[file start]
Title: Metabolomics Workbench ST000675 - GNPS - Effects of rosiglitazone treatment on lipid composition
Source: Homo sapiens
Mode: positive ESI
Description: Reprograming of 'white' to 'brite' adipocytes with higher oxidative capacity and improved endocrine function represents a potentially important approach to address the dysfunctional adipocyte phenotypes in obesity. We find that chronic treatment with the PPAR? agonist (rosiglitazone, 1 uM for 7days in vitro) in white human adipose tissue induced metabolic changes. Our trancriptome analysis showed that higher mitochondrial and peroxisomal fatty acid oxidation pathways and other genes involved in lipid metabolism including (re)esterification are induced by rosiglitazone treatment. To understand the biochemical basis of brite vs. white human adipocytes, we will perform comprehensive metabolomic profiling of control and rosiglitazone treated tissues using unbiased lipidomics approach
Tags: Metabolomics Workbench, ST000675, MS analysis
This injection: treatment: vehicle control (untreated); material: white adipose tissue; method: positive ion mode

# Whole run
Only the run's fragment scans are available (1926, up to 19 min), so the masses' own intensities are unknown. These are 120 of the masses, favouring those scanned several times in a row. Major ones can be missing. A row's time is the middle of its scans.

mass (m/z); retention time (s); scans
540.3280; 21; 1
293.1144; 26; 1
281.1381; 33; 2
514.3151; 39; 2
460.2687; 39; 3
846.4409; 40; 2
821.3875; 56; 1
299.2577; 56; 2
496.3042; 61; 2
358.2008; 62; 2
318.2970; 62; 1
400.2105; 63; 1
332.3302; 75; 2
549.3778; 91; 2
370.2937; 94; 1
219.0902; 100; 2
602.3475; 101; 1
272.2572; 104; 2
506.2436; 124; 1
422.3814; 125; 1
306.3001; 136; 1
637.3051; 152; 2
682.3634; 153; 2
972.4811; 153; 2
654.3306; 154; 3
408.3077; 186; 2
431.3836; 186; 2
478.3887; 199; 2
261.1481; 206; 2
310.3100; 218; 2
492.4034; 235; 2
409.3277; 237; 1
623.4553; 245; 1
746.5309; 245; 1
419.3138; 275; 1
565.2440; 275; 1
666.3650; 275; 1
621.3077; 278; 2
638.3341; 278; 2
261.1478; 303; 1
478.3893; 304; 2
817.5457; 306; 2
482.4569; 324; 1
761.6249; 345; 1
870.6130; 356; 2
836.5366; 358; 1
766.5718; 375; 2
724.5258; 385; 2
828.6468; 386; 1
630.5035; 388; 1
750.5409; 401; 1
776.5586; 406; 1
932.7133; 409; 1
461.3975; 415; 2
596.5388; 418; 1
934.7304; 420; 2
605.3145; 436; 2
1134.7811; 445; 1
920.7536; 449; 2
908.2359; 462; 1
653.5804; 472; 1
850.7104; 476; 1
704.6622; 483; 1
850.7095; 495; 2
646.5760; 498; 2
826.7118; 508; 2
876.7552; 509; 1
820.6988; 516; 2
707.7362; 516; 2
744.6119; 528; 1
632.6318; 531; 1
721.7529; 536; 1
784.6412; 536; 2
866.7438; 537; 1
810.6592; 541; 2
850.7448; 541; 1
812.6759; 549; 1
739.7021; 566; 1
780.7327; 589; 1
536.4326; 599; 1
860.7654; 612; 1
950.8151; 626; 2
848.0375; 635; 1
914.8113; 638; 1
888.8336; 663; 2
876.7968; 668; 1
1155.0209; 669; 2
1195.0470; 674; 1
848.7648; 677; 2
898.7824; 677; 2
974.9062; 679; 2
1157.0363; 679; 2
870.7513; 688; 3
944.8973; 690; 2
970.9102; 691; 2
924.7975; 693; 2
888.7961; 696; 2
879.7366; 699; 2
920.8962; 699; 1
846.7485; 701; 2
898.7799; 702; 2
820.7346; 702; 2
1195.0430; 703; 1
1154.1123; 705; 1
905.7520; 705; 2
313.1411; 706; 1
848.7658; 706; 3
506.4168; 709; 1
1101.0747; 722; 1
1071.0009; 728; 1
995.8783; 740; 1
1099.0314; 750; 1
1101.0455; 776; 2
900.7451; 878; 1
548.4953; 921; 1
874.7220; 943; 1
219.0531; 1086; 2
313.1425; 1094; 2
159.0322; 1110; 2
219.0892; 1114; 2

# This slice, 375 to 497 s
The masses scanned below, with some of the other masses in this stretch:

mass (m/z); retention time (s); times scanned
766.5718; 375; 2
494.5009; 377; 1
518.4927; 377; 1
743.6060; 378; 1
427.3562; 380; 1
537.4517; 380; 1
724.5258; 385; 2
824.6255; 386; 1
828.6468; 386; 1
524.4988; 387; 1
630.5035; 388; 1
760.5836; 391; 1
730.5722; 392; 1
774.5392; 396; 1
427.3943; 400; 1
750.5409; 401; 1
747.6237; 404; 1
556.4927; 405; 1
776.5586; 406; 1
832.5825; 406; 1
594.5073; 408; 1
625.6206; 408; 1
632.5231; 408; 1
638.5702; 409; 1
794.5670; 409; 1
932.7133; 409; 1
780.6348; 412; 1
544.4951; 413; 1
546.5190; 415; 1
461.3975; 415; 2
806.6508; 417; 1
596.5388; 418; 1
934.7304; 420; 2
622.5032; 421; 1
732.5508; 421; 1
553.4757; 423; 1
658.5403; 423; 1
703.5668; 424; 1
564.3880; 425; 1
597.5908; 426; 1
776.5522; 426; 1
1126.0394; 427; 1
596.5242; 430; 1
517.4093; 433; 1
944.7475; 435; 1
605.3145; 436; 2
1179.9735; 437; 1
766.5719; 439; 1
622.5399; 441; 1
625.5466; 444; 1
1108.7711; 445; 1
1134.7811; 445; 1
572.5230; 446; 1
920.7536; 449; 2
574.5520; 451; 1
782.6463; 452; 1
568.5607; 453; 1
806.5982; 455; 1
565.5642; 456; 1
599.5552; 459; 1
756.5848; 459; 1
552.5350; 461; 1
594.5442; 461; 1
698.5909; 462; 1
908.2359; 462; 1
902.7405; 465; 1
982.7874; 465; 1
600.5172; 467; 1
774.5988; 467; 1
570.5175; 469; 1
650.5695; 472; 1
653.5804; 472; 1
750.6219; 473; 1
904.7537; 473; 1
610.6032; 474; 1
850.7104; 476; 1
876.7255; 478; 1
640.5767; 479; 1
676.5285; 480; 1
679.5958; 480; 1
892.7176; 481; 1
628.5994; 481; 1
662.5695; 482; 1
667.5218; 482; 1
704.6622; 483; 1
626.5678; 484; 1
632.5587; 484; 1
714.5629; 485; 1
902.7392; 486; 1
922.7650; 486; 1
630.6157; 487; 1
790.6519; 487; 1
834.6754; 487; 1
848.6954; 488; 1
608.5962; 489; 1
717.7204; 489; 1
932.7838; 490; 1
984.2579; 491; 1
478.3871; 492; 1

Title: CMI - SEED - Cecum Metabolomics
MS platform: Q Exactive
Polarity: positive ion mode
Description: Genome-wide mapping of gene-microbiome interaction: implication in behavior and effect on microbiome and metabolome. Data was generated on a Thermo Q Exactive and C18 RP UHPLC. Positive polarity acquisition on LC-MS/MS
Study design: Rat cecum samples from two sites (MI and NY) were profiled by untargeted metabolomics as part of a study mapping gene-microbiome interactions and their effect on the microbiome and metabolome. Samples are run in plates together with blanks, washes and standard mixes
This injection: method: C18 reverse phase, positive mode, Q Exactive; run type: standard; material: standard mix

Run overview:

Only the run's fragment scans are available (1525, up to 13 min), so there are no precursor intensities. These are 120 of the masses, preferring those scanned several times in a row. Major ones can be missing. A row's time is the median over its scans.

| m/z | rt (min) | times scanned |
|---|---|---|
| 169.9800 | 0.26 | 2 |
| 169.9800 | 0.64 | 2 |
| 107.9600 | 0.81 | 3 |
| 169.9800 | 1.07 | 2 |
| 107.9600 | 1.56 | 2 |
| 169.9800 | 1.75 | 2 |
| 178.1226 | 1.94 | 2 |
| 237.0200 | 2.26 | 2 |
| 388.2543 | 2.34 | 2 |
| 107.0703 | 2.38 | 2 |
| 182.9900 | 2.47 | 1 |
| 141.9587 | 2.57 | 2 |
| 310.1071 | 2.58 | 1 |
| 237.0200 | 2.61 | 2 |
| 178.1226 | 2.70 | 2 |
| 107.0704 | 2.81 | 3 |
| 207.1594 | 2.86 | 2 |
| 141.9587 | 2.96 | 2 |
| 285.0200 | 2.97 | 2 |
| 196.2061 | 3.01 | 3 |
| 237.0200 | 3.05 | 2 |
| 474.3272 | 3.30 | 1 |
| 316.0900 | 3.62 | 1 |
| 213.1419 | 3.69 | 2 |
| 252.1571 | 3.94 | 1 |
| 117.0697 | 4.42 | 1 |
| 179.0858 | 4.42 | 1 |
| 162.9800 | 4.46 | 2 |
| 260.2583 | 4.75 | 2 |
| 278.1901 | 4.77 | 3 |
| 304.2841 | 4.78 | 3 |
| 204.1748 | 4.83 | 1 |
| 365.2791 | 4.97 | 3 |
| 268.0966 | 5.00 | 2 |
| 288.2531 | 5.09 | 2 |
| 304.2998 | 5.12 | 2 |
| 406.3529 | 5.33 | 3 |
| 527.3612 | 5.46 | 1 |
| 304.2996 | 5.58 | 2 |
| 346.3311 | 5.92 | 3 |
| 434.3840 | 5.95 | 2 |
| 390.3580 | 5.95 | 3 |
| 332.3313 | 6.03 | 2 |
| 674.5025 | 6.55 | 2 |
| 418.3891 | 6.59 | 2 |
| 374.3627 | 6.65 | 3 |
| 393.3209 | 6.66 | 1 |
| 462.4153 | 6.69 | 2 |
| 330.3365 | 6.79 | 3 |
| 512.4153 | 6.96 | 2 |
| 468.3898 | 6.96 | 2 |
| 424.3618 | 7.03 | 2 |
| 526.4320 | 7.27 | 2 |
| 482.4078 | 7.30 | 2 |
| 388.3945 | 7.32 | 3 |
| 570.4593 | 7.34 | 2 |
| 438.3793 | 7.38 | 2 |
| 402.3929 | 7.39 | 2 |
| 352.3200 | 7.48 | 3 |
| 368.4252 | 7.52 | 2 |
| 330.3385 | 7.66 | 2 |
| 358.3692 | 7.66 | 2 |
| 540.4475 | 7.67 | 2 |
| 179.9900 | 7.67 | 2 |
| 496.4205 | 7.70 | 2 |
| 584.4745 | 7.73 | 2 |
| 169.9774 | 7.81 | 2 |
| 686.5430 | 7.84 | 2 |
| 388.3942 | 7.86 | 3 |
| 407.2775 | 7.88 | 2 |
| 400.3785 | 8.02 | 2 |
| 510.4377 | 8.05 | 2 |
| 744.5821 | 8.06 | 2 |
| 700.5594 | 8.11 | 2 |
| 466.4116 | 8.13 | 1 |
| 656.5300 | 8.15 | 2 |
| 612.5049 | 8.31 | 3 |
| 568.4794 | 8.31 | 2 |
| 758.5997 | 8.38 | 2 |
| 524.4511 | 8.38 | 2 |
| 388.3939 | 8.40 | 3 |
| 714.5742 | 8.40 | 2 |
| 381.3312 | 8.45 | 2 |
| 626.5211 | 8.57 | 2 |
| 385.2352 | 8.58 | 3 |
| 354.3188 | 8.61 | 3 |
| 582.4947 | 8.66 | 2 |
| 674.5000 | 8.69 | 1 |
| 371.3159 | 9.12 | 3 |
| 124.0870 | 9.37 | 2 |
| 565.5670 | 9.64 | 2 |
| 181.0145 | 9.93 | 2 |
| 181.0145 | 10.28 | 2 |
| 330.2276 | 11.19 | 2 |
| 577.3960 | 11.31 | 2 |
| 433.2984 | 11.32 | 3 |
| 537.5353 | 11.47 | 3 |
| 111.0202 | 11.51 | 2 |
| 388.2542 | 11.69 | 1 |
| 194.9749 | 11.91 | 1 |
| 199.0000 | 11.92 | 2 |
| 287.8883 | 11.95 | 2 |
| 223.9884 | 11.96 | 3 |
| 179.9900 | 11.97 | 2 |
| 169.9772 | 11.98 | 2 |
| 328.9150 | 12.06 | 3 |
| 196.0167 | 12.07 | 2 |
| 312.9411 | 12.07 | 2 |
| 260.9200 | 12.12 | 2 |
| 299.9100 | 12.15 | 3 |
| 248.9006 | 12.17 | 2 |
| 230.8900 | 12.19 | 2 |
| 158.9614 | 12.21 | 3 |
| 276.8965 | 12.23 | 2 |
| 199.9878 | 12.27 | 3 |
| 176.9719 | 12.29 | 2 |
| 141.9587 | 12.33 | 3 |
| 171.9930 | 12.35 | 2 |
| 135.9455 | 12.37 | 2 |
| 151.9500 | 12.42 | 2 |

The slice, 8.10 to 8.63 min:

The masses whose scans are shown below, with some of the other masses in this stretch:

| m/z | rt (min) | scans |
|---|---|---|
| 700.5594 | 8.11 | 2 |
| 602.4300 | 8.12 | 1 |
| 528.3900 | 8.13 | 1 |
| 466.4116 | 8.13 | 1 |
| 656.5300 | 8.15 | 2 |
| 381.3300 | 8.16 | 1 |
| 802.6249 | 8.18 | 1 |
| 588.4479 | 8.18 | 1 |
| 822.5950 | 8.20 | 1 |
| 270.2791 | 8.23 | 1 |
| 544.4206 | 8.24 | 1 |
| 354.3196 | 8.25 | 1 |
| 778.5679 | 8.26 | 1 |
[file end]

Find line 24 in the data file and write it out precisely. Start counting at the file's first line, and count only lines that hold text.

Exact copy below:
370.2937; 94; 1